**For those of you wondering how I arrived at the investment value at the beginning of 2020… I used a $220k valuation, minus the outstanding mortgage on Jan 1 of last year, plus the balance of my emergency reserve account at the time. Happy to debate with you over a better way to do this – or if you have other ways you work out ROI within a single year, hit me up in the comments!
Other Good and Bad Notes for This Rental Property in 2020
Just for annual review purposes, I like to jot down a few goods and bads for the year. It’s mostly for my own records so I can remember back later in life. For other co-owned properties that I manage, these notes I usually send to my partner investors to keep them in the loop.
Good stuff from 2020:
- 100% occupancy
- 100% rent collected, no late payments
- No major repairs or emergencies
- Tenants happy and likely to renew
Bad stuff from 2020:
- property taxes took a ~9% price hike
- We didn’t increase rents at all
Is 7.3% a Good Return?
Well, in 2020, the total stock market index increased by 21%!! 😳 My piddly little 7.3% doesn’t look so great standing next to a kickass stock market year.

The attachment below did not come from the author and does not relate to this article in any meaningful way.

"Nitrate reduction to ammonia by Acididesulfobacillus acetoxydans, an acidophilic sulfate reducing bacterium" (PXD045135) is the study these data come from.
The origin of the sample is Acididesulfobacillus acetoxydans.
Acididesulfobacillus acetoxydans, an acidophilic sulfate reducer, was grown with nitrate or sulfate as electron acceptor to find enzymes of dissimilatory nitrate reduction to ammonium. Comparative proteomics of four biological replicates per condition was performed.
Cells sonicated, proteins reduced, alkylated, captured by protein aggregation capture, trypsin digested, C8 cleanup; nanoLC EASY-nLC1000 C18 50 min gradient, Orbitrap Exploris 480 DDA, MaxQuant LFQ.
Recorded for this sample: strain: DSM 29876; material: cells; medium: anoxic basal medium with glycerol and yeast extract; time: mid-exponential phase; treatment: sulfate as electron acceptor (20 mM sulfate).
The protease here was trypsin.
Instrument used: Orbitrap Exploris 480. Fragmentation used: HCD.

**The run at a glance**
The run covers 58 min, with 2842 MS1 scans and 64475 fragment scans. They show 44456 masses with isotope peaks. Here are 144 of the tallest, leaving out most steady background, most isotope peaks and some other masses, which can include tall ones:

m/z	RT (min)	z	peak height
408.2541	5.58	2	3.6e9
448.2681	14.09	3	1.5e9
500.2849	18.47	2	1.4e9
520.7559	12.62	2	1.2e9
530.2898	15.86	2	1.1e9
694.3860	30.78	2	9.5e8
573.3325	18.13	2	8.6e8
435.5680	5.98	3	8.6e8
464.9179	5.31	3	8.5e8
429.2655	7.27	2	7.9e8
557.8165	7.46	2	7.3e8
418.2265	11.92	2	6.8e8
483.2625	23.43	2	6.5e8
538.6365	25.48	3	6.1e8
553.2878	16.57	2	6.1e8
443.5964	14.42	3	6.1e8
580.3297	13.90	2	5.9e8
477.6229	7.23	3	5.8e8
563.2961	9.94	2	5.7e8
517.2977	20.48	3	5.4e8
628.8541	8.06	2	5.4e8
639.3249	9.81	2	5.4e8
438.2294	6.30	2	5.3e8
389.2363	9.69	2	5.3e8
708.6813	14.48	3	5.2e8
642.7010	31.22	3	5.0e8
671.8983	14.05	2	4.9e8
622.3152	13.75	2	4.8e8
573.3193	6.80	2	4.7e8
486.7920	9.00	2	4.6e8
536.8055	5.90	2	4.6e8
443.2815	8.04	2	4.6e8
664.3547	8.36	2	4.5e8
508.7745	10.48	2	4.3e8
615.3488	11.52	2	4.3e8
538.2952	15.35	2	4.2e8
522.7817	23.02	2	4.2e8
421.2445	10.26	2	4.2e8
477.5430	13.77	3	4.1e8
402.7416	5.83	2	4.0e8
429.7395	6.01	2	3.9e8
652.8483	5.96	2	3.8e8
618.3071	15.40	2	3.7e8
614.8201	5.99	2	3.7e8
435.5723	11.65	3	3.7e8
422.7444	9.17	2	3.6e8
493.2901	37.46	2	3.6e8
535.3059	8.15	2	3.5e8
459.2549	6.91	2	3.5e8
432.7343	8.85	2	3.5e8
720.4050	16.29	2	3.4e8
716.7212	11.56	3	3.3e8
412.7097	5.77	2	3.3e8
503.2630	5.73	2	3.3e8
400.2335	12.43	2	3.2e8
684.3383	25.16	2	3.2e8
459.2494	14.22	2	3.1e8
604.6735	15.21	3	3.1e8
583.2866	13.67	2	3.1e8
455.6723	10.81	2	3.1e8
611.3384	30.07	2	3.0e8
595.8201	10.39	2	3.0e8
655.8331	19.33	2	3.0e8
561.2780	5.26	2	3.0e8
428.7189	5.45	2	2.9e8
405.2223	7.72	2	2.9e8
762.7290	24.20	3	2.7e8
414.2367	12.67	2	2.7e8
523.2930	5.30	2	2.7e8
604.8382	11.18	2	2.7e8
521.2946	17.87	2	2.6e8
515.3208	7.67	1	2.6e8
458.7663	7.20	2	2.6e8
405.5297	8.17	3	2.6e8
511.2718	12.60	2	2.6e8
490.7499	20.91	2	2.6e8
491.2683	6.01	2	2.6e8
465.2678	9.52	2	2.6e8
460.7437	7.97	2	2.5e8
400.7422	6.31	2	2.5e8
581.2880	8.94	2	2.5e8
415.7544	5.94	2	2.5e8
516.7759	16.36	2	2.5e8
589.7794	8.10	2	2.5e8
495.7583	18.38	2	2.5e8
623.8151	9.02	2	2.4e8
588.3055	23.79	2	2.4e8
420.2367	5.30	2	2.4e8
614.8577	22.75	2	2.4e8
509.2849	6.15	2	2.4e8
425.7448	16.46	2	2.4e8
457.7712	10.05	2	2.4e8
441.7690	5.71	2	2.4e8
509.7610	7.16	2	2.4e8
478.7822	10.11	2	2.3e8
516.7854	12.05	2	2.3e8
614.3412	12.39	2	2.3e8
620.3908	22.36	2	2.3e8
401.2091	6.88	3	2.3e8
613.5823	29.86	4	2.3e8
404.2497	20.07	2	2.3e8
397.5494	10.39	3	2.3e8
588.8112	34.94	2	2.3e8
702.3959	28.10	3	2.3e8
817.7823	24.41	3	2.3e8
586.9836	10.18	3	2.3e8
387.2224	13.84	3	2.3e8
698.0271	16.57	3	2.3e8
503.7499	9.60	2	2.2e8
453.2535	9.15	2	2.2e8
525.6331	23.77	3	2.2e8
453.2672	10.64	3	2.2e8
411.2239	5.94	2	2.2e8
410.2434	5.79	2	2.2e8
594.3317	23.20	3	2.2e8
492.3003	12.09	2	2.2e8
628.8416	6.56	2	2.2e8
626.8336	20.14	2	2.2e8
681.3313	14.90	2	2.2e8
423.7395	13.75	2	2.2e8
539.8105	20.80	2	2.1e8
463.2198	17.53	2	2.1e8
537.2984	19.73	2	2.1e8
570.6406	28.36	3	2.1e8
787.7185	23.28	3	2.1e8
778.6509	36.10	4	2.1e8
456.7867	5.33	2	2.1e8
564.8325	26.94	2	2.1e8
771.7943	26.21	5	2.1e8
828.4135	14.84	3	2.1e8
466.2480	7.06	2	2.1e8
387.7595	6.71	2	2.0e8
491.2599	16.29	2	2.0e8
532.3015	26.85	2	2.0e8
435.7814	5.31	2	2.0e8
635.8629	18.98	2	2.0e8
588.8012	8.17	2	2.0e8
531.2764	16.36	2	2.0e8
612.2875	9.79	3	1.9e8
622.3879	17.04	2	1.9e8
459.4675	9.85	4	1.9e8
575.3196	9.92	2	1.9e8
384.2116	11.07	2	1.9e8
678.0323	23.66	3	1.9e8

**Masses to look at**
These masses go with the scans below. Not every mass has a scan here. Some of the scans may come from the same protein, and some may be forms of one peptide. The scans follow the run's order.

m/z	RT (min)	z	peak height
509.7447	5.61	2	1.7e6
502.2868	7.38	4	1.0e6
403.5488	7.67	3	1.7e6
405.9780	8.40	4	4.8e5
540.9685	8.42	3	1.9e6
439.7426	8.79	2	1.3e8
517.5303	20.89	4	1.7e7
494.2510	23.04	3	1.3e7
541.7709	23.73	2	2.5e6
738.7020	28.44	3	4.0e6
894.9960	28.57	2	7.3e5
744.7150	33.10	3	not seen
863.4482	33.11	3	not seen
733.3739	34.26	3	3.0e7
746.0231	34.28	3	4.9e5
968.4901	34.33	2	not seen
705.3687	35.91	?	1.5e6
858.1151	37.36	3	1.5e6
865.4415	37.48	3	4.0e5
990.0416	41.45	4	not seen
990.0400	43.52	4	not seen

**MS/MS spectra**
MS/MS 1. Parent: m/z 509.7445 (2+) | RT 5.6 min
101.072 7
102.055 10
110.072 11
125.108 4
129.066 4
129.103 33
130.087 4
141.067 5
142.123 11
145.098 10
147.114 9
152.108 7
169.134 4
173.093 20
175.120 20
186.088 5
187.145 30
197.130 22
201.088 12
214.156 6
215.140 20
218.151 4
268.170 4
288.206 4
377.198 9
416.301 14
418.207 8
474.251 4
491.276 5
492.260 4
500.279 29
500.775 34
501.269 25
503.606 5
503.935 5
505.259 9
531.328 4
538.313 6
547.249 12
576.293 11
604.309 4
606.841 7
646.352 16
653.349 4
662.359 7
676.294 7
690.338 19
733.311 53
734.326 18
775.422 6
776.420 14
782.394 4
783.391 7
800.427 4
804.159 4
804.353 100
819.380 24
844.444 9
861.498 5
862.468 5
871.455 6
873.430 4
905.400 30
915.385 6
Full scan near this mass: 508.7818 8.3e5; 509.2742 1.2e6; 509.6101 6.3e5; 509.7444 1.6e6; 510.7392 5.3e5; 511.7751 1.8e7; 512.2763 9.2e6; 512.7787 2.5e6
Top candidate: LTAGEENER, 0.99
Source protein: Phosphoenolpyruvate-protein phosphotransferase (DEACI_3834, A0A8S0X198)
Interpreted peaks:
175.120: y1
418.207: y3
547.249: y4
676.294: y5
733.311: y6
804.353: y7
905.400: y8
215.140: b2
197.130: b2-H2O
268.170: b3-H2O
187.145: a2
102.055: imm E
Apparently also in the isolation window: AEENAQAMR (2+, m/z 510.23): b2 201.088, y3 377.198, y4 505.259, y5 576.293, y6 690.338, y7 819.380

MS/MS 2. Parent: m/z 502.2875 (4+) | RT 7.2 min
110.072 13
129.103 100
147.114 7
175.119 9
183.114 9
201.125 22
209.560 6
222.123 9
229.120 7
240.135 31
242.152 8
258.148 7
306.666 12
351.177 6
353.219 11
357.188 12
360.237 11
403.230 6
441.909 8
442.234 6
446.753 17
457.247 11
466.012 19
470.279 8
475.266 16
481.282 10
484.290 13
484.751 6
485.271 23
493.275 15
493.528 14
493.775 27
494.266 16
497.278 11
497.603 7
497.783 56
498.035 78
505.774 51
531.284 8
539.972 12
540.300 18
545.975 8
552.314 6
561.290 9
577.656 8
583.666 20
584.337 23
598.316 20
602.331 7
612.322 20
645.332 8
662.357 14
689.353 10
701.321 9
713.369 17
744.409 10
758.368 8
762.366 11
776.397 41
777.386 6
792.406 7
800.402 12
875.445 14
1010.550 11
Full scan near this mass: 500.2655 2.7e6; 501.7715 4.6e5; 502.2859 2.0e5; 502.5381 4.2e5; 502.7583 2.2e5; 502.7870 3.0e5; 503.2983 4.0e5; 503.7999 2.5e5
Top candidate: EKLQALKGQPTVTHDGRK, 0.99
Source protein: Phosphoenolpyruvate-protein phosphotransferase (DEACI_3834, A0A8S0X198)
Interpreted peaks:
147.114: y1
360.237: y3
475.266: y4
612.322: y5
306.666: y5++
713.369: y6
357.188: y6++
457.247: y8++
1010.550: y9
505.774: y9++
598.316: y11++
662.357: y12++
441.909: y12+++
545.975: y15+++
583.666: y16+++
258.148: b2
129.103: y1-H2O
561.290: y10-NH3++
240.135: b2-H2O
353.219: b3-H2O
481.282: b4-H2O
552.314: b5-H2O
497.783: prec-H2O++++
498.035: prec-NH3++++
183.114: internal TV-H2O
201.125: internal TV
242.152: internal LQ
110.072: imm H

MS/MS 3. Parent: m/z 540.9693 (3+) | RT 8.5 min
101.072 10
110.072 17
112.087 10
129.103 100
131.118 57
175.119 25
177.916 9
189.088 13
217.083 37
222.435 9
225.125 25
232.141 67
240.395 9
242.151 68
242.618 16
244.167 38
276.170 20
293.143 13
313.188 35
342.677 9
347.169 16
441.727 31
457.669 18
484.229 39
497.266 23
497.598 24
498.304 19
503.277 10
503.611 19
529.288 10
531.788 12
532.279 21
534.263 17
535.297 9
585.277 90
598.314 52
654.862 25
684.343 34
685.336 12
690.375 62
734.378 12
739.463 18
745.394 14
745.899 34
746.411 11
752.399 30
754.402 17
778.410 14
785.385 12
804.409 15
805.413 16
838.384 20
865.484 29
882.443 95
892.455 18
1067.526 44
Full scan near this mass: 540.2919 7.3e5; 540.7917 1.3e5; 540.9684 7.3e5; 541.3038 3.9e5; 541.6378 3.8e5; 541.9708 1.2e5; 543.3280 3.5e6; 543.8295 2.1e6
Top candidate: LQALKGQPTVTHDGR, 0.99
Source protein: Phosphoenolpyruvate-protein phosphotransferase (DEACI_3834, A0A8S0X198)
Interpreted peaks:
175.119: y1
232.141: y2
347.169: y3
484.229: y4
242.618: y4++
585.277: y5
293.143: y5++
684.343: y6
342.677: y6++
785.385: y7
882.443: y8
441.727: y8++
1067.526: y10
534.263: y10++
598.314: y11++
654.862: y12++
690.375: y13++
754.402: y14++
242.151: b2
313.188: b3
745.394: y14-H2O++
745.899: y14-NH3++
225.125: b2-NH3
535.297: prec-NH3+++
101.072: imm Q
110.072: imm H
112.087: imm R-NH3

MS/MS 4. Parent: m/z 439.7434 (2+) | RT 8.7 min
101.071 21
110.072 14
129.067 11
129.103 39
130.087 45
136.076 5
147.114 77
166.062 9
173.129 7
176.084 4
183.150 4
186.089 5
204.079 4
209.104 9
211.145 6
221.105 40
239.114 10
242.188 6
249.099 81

That being said, this rental property serves a specific purpose within our long-term retirement plans. It’s a really flexible asset that will give my wife and I various income options later in life. It’s not always about chasing the highest return in a single year.
For a stable property that doesn’t take much of my mental energy to manage, I’m fairly happy with a ~7% return year over year. (Appreciation may add another 2-3% or so on average per year, which is great too). This isn’t a slam dunk investment, but it’s definitely not a loser.
How are your rentals doing? I know a lot of landlords are hurting right now – especially those who own vacation rentals. Do you other investors do annual reviews like this?
Cheers, and have a great week!
PS: Seriously if you haven’t figured out your tax stuff yet and are looking for help filing online, HR Block has a FREE basic filing service, as well as they’re offering 20% off these packages for easy self filing!